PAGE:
In this giving season, we welcome you back “Around the Corner.”
Please continue to follow us here and stay in touch with the renaissance going on in Martindale-Brightwood, fondly known as “the Gateway Corridor of the East Side.”
Nestled between the northeast corridor and near-east area of Indianapolis, Martindale-Brightwood is situated east of Fall Creek and Kennedy King, south of Avondale Meadows and north of Brookside. Martindale-Brightwood, through its Neighborhood Engagement Office and combined resident activity, is developing a more neighborly relationship among the areas and new, impactful partnerships, such as Promise Zone and Promise Neighborhoods.
The holiday season is commonly known as a time to give to family, friends, co-workers and even philanthropically to service agencies, including churches and community centers. In this 2016 holiday season, take another peek into this area and then feel free to get in where you fit in — we are looking for new partners in the work.
Community centers and churches have long been important to the development of a neighborhood identity in Martindale-Brightwood. Centers (often operated by churches) advocated for development of the neighborhood and residents. In 1913, Hillside Christian Church (Disciples of Christ), opened a free medical clinic to serve Hillside in Martindale-Brightwood. In 1935, the Brightwood Community Center was founded and located between Martindale and Brightwood at 2305 N. Rural St. The community center acted as a social and educational headquarters for African-Americans in the neighborhood. In 1940, Edna Martin became the director of East Side Community Center, which later opened as the East Side Baptist Center at 1519 Martindale Ave. The center was renamed in honor of Edna Martin after her death in 1974. It has relocated twice and is now at 2605 E. 25th St., inside the renovated historic IPS School 37. St. Rita’s Catholic Church continued its community service with the institution of a summer youth center combating juvenile delinquency in 1947, and a summer camp for underprivileged African-American boys in 1949. St. Rita’s also involved itself with a neighborhood beautification project.
In the 1950s and 1960s, many churches began community service projects. New Bethel Baptist Church operated a community center providing food, clothing, help for unemployed, childcare and health services. In 1962, the church began participating in “Operation Prove It,” an inner-city interdenominational ministry program involving 17 northside churches sharing the goals of improving inner-city housing, deterring juvenile delinquency, calming interracial tensions and battling job insecurity.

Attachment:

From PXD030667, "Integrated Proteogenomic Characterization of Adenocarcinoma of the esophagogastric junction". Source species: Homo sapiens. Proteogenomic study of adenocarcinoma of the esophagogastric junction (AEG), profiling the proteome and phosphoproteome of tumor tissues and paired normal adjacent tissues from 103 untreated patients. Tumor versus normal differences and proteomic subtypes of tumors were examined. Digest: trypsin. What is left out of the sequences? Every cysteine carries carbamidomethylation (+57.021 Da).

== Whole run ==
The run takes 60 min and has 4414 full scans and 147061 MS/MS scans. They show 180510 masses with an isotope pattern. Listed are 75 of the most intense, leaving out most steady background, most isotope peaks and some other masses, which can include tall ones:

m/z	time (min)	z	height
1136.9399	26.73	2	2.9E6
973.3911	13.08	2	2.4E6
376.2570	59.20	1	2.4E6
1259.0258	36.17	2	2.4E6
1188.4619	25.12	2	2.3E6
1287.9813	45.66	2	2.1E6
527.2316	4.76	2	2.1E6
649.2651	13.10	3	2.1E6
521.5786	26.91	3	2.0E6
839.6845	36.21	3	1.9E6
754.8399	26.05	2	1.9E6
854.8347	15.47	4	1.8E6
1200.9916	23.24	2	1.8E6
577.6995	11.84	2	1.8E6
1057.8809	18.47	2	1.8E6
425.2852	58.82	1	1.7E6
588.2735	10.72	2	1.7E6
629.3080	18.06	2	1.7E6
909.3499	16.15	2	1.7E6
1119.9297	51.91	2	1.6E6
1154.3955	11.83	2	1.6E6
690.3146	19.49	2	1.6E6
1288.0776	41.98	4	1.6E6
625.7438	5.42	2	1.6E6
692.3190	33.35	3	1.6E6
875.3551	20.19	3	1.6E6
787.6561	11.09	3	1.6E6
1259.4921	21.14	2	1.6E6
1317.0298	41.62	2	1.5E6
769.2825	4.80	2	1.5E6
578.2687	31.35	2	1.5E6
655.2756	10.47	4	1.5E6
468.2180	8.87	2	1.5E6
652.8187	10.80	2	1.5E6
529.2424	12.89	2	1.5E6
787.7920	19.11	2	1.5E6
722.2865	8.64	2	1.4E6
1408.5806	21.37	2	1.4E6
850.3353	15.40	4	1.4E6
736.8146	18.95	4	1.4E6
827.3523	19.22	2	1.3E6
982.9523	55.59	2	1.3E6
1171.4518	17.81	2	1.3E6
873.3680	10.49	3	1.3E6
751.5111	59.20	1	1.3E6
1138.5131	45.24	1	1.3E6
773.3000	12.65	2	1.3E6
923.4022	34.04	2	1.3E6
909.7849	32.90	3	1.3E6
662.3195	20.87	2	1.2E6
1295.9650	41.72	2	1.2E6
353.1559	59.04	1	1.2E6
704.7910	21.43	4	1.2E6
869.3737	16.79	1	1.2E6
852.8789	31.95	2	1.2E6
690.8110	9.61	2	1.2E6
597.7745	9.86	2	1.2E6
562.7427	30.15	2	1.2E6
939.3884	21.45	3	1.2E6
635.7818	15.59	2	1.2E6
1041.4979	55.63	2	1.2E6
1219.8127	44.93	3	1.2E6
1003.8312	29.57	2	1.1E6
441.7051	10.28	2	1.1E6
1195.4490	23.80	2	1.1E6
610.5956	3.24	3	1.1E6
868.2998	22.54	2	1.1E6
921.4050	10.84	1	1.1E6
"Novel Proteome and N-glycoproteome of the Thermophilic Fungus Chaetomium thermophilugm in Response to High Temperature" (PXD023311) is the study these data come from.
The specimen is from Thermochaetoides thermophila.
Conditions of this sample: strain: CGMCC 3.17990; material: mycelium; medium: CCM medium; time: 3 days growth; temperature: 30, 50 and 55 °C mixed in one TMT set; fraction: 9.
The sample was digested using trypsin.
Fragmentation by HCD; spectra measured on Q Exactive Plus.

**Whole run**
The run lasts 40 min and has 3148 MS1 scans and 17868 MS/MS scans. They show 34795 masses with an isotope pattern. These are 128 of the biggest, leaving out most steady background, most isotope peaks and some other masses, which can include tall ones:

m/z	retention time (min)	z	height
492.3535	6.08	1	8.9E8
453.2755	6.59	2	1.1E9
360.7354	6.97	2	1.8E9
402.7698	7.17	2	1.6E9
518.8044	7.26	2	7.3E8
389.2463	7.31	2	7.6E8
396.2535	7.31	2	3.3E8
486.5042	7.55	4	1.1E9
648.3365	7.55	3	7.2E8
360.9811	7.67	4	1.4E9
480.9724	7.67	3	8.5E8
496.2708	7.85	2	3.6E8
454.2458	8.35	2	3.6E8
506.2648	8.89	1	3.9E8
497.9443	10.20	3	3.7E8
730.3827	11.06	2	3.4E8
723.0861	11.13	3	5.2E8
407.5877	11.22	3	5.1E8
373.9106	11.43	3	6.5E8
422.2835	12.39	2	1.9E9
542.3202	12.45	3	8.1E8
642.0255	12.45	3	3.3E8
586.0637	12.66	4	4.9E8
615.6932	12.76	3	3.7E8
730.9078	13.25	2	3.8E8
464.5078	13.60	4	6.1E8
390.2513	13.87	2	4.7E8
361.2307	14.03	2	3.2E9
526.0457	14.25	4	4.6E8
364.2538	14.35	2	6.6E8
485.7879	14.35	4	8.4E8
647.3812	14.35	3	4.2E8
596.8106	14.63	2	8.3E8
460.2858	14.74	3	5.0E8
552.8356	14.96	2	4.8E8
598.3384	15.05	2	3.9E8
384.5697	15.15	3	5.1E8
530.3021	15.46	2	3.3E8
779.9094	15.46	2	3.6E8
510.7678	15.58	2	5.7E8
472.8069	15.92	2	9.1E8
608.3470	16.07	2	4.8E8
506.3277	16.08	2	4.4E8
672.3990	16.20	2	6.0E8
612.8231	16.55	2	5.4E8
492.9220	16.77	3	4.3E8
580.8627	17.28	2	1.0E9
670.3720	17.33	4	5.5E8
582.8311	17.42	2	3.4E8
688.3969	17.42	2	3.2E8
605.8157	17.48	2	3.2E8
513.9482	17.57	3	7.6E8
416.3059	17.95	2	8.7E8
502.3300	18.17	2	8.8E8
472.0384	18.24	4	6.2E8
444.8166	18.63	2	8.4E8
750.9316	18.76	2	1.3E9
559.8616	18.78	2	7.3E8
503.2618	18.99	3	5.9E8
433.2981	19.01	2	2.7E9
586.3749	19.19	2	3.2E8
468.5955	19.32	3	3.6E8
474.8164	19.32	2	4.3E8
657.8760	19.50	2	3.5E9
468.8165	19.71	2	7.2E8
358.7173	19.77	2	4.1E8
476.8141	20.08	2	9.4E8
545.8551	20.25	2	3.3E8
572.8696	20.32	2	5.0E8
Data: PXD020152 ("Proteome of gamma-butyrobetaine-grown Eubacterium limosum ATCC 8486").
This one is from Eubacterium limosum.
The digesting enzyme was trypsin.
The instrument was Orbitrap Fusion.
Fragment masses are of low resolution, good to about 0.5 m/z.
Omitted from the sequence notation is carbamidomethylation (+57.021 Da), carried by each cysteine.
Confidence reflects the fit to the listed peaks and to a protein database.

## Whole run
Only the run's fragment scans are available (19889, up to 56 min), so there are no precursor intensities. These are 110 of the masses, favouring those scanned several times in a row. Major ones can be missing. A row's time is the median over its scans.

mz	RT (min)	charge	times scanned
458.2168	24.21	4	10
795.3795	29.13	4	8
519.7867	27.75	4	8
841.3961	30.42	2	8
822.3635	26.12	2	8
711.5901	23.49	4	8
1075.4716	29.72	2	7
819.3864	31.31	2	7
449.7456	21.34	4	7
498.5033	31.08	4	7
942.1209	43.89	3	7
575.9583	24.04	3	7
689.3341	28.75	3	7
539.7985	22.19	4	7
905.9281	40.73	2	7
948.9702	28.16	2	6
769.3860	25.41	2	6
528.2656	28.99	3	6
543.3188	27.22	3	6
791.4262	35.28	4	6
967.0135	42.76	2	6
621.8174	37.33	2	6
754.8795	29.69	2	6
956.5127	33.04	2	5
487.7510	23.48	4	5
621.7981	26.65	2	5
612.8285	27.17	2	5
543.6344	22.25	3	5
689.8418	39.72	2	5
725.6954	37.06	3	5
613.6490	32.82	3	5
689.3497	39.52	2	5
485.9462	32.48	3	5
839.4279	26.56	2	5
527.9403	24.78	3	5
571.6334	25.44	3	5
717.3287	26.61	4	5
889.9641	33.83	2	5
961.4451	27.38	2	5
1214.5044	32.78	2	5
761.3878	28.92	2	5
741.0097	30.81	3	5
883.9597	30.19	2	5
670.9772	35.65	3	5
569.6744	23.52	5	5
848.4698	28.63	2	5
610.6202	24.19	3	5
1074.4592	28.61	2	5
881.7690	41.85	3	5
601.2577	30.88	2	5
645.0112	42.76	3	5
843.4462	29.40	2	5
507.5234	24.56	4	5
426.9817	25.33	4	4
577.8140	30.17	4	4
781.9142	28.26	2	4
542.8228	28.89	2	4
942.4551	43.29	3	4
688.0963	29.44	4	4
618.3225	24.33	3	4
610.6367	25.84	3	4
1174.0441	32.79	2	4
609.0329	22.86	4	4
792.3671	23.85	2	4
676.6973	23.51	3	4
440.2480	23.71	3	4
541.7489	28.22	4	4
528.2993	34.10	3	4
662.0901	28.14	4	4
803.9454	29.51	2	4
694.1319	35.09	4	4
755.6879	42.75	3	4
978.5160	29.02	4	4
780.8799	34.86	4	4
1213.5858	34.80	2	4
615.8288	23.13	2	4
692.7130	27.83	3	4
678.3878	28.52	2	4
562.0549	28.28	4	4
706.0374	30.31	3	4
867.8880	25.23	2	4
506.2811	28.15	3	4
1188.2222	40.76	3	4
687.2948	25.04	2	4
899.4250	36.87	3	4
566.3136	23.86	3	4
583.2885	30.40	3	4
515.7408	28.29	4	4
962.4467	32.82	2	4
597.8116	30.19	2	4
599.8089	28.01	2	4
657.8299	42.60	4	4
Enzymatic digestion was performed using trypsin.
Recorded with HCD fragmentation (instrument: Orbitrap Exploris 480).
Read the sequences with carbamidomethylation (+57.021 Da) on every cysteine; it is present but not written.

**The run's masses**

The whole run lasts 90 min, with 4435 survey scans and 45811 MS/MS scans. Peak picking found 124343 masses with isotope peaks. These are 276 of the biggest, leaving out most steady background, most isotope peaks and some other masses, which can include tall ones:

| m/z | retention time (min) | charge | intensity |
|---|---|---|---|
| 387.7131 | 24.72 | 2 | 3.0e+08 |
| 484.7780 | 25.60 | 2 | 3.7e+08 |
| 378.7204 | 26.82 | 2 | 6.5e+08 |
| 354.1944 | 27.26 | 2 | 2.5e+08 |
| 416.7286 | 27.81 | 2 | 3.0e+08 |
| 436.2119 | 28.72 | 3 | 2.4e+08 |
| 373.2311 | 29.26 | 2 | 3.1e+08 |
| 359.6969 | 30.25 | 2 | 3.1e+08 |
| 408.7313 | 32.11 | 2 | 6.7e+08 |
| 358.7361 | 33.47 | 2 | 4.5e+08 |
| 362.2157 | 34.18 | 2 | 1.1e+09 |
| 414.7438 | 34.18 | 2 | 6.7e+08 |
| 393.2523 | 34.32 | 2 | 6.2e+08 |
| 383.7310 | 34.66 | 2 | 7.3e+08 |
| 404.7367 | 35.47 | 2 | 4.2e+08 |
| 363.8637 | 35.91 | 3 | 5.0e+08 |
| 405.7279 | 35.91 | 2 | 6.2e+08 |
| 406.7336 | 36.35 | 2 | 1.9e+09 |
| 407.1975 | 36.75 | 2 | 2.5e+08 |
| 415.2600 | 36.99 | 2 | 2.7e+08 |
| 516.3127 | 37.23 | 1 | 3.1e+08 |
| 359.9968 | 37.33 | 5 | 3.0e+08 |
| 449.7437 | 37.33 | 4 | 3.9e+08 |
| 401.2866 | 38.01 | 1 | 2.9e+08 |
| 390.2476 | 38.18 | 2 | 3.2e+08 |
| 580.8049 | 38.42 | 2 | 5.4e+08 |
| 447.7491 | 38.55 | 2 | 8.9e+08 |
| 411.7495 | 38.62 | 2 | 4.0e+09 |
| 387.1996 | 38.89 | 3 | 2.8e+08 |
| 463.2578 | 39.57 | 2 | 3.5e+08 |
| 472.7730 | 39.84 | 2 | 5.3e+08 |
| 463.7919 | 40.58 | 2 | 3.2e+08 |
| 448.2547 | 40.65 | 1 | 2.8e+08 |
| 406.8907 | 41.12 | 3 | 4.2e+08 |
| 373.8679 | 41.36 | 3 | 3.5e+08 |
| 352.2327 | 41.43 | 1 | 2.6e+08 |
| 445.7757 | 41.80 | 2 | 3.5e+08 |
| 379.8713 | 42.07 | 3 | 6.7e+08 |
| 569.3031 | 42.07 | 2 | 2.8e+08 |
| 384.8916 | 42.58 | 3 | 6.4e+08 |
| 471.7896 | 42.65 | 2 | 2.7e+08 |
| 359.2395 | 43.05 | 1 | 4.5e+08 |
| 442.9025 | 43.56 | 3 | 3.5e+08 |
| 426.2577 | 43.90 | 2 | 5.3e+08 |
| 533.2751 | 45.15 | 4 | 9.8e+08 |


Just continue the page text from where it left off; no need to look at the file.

In 1967, following the declaration of Martindale as a poverty target area, the Martindale Area Citizens Service (MACS) organized to provide aid against the poverty, deteriorating houses, health problems, crime and unemployment that threatened the neighborhood. St. Rita’s and Scott Methodist provided services for MACS. St. Paul AME Church followed in 1970 with construction of its new community building to be used as a community center for activities in District Three of the Model Cities program.
Community centers have continued their involvement in Martindale-Brightwood. In the 1980s, the NAACP, Brightwood Community Center and several block clubs organized against unemployment; loss of business; crime; redlining; lack of housing rehabilitation funds, social services, new houses and commercial development.
This has all culminated in five community and service organizations (Martindale-Brightwood Community Development Corporation, Oasis Christian Community Development Corporation, Stop the Violence, Edna Martin Christian Center and PACE) taking lead in addressing these issues through a collaboration called M.O.V.E. M.O.V.E. leads the community in carrying out initiatives found in the Martindale-Brightwood and Northeast Corridor Quality of Life Plans. The Greater Citizens Coalition of Martindale Brightwood, more commonly known as One Voice, is an elected board of directors composed of 51 percent residents and 49 percent service providers, business owners and other stakeholders, and takes care of the resident engagement and mobilization piece of getting the work done.
Much remains to be done to improve the neighborhood and rebuild a community having witnessed much change in the past 40 years. You can help if interested in partnering with this community. Contact Gina Fears, neighborhood engagement coordinator, at (317) 637-3776.
Thank you, and happy holidays to all.